Filler Lab publishes with researchers from Aachen University in ACS Photonics

Collaborative work with the labs of Matthias Wuttig and Thomas Taubner at Aachen University was just published in ACS Photonics. The paper, titled “Quantification of carrier density gradients along axially-doped silicon nanowires using infrared nanoscopy,” demonstrates a route to measure dopant gradients in Si nanowires. The nanowires used in this study were synthesized by Dmitriy Boyuk and Amar Mohabir.

Prof. Filler visits AFRL

Prof. Filler visited the Materials and Manufacturing Directorate at the Air Force Research Lab (AFRL) in Dayton, OH on May 17th, 2019. He visit with lab scientists and presented a talk titled “Transistor Inks for Additive and Scalable Electronics: A Story of Process Innovation.” Thanks to Chris Tabor for hosting his visit!

Prof. Filler visits Vanderbilt, UC Boulder, and ALD NanoSolutions

Prof. Filler visited with the students and faculty at Vanderbilt University on March 24, 2019 where he spoke about “Nanoscale Programming of Semiconductors.” Thanks to Prof. Piran Kidambi for hosting!

On April 7th, 2019, Prof. Filler visited the University of Colorado - Boulder to present a talk titled “The Functionality-Scale Nexus.” A very special thanks to Prof. Steve George for the opportunity to visit!

Prof. Filler made one final stop at ALD NanoSolutions on April 8th.

Eric Tervo and Michael Gustafson publish in Applied Physics Letters

Eric Tervo and Michael Gustafson’s paper titled “Photonic thermal conduction by infrared plasmonic resonators in semiconductor nanowires” has been published in Applied Physics Letters. They model the thermal excitation and waveguiding of photons inside in dopant-engineered semiconductor nanowires, showing that photons promise to carry as much heat as phonons and electrons. Their results identify a new mode of heat transport inside solids, suggest experiments to definitively demonstrate this effect, and open the door to solid-state thermal switches.


GT-Rutgers team publishes in Small

A collaborative team from the Filler Lab at Georgia Tech and the Shan Lab at Rutgers University just published a paper titled “Contactless Electrical and Structural Characterization of Semiconductor Nanowires with Axially Modulated Doping Profiles” in the journal Small. The works demonstrates a route to determine the electrical conductivities of nanowires containing two differently doped regions in a high-throughput, non-contact manner. It sets the stage for characterizing complete electronic devices, which similarly consist of multiple types of domains.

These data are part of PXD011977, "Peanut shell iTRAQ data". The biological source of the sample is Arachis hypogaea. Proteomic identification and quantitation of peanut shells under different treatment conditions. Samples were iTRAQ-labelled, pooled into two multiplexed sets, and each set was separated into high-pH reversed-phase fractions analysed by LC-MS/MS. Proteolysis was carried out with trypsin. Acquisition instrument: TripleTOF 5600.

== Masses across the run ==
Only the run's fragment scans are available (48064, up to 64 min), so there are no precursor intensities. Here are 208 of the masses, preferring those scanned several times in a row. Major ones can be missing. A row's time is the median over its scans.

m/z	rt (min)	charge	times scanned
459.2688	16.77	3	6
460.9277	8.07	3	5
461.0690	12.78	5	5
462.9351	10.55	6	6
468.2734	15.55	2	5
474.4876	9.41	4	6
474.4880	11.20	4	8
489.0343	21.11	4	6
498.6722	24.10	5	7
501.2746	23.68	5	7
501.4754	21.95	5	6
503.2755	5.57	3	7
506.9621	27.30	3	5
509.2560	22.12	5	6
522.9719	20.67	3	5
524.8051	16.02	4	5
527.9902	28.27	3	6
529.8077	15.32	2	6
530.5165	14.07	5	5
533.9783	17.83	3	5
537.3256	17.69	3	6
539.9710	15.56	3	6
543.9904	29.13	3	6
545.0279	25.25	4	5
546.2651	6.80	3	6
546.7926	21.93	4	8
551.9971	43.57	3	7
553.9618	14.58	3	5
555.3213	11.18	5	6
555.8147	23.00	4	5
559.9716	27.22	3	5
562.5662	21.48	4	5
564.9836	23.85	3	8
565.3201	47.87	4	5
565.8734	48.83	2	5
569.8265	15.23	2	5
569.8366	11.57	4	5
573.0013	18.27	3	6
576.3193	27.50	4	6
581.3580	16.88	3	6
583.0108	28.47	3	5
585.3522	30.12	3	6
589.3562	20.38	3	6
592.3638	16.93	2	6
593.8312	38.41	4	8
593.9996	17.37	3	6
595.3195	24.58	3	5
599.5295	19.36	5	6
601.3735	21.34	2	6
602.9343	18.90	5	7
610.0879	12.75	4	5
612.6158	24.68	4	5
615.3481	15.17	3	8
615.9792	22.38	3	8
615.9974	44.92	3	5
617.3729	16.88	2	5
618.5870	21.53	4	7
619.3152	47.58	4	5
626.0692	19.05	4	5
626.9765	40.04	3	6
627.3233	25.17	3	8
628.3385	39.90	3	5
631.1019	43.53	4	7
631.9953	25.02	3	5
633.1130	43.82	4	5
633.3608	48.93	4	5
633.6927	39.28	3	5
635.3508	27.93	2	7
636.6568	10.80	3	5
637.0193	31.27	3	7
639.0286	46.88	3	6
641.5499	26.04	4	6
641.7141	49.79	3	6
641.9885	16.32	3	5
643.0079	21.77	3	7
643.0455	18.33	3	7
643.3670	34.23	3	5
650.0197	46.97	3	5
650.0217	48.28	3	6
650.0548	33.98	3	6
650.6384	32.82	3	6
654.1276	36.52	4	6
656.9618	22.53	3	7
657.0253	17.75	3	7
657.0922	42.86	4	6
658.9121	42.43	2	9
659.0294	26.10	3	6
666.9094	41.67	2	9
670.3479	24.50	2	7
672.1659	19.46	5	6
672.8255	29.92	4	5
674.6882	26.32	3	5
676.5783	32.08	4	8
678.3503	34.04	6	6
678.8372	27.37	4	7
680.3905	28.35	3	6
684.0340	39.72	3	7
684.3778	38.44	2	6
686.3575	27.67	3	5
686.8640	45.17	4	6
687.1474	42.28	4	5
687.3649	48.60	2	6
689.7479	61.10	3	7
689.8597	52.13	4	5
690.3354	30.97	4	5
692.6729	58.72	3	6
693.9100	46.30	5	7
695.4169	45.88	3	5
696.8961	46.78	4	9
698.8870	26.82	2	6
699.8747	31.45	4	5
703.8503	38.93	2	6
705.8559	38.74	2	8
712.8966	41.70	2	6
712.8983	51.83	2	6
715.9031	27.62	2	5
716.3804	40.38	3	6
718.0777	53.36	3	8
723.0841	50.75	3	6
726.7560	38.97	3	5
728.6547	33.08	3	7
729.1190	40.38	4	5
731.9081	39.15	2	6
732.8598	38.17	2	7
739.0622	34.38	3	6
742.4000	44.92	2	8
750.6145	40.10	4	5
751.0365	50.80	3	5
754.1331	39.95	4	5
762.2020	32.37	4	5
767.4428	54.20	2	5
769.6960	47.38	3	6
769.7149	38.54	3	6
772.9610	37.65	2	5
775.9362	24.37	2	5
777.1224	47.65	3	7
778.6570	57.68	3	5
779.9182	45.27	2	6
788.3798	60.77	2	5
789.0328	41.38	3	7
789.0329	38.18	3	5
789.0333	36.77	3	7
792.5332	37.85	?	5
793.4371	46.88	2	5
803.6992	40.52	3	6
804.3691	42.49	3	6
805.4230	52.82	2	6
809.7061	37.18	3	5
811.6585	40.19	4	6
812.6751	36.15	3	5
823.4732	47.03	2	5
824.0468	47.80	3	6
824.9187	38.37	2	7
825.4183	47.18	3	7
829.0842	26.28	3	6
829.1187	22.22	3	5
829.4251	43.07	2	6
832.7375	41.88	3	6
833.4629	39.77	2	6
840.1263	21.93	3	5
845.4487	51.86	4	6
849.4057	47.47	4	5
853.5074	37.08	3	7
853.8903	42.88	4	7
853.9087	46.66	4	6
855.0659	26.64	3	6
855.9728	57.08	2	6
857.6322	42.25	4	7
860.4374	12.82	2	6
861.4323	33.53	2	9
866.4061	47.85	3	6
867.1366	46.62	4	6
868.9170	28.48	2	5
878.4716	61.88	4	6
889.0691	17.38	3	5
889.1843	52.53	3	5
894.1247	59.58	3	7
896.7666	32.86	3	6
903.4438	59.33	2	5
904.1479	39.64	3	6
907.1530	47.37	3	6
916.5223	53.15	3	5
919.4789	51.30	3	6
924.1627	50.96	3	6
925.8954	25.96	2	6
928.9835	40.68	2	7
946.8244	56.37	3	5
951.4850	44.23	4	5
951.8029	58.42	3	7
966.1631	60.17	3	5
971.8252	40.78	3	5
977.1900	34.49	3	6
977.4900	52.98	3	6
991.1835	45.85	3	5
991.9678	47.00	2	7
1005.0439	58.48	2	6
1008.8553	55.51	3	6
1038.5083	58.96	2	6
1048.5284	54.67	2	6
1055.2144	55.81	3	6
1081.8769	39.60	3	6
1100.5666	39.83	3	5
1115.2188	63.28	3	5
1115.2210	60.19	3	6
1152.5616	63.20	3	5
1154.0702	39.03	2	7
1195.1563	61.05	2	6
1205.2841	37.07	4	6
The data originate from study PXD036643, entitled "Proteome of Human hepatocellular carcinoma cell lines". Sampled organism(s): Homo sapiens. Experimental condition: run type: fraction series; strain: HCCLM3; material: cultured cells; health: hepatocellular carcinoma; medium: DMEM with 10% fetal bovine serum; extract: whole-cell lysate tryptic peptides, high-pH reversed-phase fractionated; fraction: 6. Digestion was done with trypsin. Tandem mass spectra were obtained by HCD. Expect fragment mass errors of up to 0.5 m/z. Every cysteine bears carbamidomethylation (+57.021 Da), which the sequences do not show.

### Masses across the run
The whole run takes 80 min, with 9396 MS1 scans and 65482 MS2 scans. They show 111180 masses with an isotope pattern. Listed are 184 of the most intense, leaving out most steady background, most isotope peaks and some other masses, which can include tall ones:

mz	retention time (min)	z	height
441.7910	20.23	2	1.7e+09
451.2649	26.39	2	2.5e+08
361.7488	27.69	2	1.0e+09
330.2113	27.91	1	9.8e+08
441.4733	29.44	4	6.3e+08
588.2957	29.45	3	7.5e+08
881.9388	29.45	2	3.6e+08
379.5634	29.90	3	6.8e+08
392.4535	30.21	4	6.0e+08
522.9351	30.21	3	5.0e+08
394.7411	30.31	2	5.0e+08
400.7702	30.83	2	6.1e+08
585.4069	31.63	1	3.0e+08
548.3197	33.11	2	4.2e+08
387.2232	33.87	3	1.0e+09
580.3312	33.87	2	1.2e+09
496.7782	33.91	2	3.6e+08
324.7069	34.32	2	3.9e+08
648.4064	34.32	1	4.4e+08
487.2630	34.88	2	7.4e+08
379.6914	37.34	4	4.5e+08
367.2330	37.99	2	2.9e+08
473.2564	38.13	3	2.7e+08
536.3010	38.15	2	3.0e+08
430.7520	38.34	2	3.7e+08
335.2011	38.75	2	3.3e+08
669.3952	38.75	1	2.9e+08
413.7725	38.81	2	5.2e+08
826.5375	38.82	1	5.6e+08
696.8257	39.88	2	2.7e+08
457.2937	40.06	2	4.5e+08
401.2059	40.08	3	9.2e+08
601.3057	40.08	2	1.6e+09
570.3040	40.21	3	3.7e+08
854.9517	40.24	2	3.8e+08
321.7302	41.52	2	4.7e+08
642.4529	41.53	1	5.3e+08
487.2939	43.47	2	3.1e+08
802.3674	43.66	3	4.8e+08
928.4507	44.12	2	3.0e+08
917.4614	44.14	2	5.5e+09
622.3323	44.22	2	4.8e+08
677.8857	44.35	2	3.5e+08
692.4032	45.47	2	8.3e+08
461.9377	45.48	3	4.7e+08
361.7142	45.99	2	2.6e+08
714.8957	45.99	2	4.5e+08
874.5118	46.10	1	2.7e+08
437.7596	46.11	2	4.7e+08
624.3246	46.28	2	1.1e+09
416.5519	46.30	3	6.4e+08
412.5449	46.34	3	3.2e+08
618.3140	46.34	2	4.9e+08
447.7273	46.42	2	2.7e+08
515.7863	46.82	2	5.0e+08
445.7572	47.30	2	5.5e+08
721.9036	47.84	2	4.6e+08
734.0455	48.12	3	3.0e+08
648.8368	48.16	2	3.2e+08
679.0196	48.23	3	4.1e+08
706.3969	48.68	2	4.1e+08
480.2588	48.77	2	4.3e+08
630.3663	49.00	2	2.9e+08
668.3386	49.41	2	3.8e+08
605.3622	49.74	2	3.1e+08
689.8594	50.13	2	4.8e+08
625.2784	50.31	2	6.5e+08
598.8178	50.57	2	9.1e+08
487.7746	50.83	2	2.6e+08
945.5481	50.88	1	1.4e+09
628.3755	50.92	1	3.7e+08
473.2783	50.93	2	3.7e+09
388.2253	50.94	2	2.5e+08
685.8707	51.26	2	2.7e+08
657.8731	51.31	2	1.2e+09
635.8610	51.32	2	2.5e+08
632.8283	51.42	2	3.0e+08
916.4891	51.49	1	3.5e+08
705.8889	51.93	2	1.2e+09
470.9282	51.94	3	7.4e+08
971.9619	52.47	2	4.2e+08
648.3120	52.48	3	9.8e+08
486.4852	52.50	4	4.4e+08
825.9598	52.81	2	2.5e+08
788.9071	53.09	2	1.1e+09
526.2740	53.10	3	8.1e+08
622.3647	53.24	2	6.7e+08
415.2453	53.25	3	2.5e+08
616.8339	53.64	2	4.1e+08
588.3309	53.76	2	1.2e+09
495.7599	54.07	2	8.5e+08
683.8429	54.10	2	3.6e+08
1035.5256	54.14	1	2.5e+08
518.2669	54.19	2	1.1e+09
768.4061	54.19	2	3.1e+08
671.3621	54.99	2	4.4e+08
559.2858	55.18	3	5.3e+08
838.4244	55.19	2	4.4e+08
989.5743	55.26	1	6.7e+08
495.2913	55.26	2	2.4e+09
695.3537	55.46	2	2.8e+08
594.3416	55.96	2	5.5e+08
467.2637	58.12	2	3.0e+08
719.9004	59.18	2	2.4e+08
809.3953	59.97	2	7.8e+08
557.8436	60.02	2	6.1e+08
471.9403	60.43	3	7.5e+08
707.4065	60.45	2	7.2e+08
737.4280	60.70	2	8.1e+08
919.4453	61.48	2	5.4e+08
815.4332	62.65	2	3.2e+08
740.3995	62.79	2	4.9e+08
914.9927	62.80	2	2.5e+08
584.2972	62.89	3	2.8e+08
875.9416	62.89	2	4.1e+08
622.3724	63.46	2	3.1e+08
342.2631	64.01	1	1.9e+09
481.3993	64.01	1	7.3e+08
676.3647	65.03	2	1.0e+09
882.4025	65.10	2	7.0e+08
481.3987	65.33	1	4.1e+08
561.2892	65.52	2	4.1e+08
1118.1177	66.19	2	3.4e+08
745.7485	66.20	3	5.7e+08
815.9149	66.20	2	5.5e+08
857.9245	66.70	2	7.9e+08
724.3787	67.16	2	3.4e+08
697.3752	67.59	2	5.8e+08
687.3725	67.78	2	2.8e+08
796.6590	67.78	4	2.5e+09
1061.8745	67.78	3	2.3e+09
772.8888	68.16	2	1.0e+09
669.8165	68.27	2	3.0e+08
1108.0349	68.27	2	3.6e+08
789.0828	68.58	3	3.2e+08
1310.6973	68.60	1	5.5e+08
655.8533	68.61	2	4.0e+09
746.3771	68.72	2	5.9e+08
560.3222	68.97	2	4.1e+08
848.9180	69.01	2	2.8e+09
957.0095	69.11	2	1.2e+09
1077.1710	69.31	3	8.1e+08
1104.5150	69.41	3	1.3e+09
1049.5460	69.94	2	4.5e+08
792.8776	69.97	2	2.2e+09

Frontiers in Science Lecture: Celebrating Silicon: Its Success, Hidden History, and Next Act

Prof. Filler will be giving a Frontiers in Science public lecture on March 5, 2019 at 6:30pm in the Marcus Nanotechnology Building as part of Georgia Tech’s activities for the International Year of the Periodic Table. His lecture, titled Celebrating Silicon: Its Success, Hidden History, and Next Act, will take the audience on a journey through the manufacturing innovations that transformed silicon from its humble beginnings as the most abundant metal in Earth’s crust to the enabler of the computer chips that underpin the modern economy.  More information is available here and here.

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The Filler Lab represents at the 2018 Fall MRS Meeting!

Recent work from the Filler Lab was on display at the 2018 Fall MRS Meeting. Amar Mohabir talked about his work on Si/Ge nanowire patterning, Maritza Mujica presented her work on the Geode process for large-scale nanowire production, and Gozde Tutuncuoglu discussed her studies of thermal transport in Si nanowires. Prof. Filler was a co-organizer of Symposium NM03: Nanowires and Related 1-D Nanostructures where this work was presented.


The team also left time for a little fun and to meet a few lab alumni! From left-to-right: Prof. Filler, Naechul Shin (Inha University), Gozde Tutuncuoglu, Maritza Mujica, Amar Mohabir, Saujan Sivaram (Naval Research Laboratory), Hyewon Shim (masters student in Naechul’s lab).

Amar Mohabir presents at AVS

Amar Mohabir presented his work on the bottom-up patterning Si and Ge nanowires at the 65th AVS Symposium and Exhibition in Long Beach, CA. The title of his talk was “Selective Patterning of Silicon/Germanium Surfaces and Nanostructures via Surface Initiated Polymerization.” Trent Weiss and Gozde Tutuncuoglu were coauthors on the work.

Prof. Filler also present a talk titled “The Geode Process: A Route to the Large-Scale Manufacturing of Functionally-Encoded Semiconductor Nanostructures.” This work was completed by Maritza Mujica and is a collaborative effort with the Behrens and Breedveld labs at Georgia Tech. The Geode process uses hollow microcapsules as reactors for semiconductor nanowire growth, allowing nanowire production to be scaled by orders of magnitude.

Prof. Filler visits Tulane and Alabama

Prof. Filler recently visited the Department of Chemistry at Tulane University where he gave a seminar titled “Programming Heterogeneity at the Nanoscale.” Thank you to Igor Rubtsov and his lab for their hospitality.

He also visited the Department of Chemical and Biological Engineering at the University of Alabama where is spoke about “Nanoscale Programming of Semiconductors.” Thanks to Qing Peng for hosting a great visit.

Weize's plasmonic desorption paper accepted to JVST A!

Congratulations to Weize Hu whose paper titled "Enhanced Photodesorption from Near- and Mid-Infrared Plasmonic Nanocrystal Thin Films" was just accepted for publication in the Journal of Vacuum Science and Technology A. It was also chosen as an Editor's Pick! In this work, Weize shows that low energy infrared light coupled to surface plasmons supported by a metal oxide nanocrystal thin film can accelerate the desorption of two model molecules.